1. J L

          Travelers, which has five times as many employees in the city as MetLife ever had, expanded in the property casualty area after selling its life insurance division to MetLife, more than compensating for the latter’s downsizing. Meanwhile, the companies moving to or expanding in downtown Hartford include CareCentrix, the Backnine golf network, Northeast Utilities, GlobeOp Financial Services, S.H. Smith, LAZ, the BL Companies and Cornerstone Real Estate Advisors. New retail entrants include Panera Bread, Infinity Live, Capital Grille, Laetus, and Spotlight Theatres. You asked us to name one new job created in the last 20 years, and those named above represent several hundred jobs created in the past year alone. UBS, by the way, is trying to relocate from Stamford back to New York.

          Speaking of the city where you claim to live, it is among my favorite places to visit, but its success comes not from people like you, who move to where all the hard work has already been done, but from the people who put in tireless effort when the city needed it most (think Jane Jacobs during the 1960s, when New York wasn’t in such great shape, and people like Robert Moses tried to use its temporary troubles as an excuse to do lasting damage in the form of deleterious highway construction that would have bisected neighborhoods like Greenwich Village with elevated roadways). The many people trying to steer Hartford in the right direction after many years of similar (and unfortunately more successful) pressures form a network of committed and engaged individuals who will actually have an influence on the city where they live.

  7. MG

    In the future, I’m going to try and keep my comments more civil. Just can’t stand the anti-Hartford, anti-city comments that blast out at anything that might be positive in our community.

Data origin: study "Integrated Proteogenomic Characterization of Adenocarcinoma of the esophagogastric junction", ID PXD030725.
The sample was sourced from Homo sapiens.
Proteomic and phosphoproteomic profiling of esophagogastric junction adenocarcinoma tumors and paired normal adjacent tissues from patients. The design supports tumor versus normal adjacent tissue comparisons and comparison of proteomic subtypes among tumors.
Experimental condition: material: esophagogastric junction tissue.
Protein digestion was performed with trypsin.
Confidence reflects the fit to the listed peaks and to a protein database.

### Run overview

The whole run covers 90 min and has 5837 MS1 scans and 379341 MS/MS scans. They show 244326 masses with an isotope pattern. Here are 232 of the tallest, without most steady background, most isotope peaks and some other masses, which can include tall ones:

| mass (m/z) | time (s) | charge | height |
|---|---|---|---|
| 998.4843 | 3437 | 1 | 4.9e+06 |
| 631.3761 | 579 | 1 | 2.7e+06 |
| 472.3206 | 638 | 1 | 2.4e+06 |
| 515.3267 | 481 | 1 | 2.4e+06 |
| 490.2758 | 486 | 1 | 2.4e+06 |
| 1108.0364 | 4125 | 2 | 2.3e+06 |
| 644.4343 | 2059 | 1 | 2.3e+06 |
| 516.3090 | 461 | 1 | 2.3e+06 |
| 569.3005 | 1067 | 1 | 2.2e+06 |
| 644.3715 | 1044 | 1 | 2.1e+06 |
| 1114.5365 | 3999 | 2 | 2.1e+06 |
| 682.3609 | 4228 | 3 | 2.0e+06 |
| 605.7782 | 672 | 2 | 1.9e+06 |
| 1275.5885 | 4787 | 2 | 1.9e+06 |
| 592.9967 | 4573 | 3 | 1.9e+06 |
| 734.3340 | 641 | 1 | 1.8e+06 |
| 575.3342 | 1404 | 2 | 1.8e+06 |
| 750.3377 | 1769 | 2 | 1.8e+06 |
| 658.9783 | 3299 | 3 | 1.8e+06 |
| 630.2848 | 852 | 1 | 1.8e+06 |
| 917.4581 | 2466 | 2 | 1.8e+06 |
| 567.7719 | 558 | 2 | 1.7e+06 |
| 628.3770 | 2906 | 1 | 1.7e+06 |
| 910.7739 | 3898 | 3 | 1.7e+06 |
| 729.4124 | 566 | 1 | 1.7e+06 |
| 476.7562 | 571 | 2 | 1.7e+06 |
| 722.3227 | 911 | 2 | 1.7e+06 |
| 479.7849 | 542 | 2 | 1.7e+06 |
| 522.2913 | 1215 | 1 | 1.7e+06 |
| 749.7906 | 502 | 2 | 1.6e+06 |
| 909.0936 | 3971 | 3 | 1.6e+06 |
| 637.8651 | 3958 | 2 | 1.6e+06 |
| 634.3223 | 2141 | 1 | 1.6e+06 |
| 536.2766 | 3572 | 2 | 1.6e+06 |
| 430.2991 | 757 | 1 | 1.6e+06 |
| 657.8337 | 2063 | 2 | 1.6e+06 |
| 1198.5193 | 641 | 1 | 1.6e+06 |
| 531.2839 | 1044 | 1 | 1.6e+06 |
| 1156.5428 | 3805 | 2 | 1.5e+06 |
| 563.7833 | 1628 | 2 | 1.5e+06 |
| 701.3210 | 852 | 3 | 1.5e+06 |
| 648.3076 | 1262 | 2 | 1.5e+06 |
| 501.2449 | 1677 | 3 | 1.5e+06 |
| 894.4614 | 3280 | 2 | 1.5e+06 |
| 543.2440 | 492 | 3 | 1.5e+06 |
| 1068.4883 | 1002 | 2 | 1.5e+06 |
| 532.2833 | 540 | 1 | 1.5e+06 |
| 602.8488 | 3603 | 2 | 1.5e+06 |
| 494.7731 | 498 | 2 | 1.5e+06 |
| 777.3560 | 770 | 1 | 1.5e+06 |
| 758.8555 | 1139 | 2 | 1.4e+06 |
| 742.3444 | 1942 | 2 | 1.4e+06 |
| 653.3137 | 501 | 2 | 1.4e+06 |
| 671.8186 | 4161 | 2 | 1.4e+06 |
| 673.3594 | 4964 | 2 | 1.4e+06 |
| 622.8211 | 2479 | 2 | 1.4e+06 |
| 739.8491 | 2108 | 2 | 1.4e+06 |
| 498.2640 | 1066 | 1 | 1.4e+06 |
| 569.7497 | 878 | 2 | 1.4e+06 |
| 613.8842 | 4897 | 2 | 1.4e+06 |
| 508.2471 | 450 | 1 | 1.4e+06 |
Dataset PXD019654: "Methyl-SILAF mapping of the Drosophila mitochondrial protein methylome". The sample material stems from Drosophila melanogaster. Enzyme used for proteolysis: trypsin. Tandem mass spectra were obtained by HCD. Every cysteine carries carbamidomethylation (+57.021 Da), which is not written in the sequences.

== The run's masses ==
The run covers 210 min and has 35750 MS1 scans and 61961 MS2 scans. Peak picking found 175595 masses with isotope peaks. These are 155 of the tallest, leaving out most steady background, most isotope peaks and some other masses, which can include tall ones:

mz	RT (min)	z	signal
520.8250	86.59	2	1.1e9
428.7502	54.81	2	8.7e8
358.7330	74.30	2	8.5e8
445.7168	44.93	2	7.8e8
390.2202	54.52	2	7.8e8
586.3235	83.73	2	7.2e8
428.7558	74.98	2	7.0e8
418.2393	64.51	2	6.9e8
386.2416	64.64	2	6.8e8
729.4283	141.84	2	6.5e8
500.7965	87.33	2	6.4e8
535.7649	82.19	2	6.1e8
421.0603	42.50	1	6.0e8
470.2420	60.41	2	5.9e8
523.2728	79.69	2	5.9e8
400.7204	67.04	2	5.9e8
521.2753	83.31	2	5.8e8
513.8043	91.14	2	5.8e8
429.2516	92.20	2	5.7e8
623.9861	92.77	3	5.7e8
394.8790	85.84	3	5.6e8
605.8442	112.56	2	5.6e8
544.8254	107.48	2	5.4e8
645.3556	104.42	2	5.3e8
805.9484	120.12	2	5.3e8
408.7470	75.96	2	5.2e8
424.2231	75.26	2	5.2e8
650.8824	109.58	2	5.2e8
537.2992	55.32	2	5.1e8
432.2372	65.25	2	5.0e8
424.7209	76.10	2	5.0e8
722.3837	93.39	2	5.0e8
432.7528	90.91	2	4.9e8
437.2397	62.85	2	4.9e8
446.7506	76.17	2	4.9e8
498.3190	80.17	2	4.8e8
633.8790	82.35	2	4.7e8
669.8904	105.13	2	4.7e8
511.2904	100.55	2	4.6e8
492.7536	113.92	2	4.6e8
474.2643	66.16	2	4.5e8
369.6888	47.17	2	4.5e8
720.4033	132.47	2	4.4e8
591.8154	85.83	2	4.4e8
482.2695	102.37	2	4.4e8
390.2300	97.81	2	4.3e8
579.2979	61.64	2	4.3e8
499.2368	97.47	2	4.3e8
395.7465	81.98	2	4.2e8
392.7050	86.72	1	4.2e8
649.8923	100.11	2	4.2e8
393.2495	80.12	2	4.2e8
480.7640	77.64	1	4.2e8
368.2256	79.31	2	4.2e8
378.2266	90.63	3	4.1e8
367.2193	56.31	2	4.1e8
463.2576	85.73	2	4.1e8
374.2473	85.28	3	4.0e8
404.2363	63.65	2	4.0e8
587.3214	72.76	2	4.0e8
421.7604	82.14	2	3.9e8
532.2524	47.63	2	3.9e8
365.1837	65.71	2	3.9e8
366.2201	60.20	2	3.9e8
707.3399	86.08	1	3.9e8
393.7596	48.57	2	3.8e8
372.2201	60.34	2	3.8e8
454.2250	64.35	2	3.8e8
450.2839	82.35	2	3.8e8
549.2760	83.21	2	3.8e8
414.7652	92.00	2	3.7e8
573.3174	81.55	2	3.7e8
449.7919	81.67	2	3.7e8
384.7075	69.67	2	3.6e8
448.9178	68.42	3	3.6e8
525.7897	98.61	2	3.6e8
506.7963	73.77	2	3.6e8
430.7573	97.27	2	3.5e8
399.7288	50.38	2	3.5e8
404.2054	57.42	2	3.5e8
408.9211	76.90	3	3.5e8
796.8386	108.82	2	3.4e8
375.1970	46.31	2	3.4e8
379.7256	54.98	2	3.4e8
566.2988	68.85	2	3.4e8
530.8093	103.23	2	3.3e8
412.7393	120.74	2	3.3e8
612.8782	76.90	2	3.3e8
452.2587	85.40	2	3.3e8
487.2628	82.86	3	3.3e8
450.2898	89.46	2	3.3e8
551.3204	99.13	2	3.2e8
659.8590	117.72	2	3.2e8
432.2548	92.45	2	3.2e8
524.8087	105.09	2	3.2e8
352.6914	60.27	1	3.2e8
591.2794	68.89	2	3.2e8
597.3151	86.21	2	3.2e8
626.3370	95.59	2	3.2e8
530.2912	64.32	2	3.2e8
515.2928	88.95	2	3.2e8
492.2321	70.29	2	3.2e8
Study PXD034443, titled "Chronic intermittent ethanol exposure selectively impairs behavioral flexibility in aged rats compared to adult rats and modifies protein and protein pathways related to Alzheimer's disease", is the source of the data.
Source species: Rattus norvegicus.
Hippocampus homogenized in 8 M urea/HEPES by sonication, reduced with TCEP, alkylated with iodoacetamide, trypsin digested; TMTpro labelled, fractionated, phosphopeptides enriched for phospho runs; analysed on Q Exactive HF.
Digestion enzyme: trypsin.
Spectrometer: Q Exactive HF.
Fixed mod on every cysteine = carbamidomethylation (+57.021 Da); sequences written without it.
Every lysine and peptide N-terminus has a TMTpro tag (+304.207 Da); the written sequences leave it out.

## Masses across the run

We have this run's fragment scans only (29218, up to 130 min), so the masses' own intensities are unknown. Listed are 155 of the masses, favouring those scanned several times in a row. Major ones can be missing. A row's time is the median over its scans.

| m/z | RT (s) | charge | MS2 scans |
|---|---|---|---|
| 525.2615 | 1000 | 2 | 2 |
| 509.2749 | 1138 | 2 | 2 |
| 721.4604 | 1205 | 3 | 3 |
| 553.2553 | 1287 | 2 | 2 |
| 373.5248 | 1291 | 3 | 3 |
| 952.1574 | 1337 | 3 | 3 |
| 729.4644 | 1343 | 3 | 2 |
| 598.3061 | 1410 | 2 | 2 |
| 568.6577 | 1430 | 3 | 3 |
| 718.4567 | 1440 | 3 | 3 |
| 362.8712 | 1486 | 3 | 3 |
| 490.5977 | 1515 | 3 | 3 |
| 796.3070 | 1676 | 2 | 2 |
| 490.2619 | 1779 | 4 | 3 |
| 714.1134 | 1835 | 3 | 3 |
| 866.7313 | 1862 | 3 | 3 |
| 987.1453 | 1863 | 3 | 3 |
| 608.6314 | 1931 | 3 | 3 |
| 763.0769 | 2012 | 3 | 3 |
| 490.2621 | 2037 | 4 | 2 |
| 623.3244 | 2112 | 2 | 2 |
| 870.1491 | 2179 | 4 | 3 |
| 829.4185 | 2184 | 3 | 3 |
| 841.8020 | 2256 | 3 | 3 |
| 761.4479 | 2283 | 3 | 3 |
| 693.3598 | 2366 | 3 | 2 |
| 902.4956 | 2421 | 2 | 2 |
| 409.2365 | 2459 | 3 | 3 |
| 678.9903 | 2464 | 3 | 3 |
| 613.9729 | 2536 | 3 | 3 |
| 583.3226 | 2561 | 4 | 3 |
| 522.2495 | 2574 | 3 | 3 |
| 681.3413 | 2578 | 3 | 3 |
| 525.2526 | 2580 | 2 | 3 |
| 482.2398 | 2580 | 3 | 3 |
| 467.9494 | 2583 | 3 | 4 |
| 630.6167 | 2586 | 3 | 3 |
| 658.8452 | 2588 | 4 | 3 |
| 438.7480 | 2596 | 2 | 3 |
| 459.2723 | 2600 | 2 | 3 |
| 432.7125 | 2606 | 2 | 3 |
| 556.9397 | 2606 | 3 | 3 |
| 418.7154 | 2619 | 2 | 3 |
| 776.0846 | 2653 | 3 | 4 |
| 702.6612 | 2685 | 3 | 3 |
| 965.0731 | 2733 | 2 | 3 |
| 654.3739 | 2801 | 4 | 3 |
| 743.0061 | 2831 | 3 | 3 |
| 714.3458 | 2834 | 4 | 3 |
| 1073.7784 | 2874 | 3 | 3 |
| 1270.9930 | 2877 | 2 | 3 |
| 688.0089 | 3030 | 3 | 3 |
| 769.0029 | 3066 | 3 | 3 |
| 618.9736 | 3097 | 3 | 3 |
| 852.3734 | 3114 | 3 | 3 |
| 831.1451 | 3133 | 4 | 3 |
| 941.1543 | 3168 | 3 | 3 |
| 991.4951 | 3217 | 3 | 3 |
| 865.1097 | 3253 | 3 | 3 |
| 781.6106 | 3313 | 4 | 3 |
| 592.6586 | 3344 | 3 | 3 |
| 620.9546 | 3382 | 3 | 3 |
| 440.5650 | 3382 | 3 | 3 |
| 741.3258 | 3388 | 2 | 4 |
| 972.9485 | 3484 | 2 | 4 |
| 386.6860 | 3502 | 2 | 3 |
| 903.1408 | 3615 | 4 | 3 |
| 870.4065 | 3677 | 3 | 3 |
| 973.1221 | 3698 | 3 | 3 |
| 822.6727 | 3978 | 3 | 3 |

1. DR

      Most of the comments are anti-Hartford, not anti-city. Many people (including the suburbanites so often derided on here) love cities and would like to live in one, if there was a decent one in this area…

    2. mc

      It is just people being honest. It is hard to watch Hartford sputter when you care about it. These signs once graced every parking lot in Hartford and only a couple turned into buildings and that was in a different corporate environment. Over 30% vacancy is the sign of an unhealthy city. Shoot, over 100,000 people and no movie theater or grocery store.

      1. Frankie

        MC you dope there are movie theaters at Front St and on New Park Ave. And there are many grocery stores in Hartford. In my neighborhood alone I have a Super Stop and Shop on New Park. There is Apple Tree, Bjs, Aldi, Walmart and Price Right in my vicinity as well. And for my Italian specialties I go to D&D Market on Franklin Ave. At least try to know what you are talking about before posting.

        1. Patrick

          Also Frankie, right near the Blue Hills is the Copaco Plaza with Stop & Shop, Lowes, etc.
          MC, I think one of the reasons Hartford doesn’t have more large suburban-sized grocery stores & plazas is that it is a fully built out city, so for a developer to find at 7+ acres of undeveloped land is pretty difficult. Same situation in Boston(and many other older northeastern cities), only one Stop & Shop there and it’s a city of well over half a million people.

  8. SY

    I hope this happened… will look great for downtown and skyline. I wanna see 600-700 ft tower! :)

    1. mc

      I live in a 46 story building in NYC. I often chuckle to myself that this would be the tallest building in the state of Connecticut! In NYC, it is completely insignificant.

Comments are closed.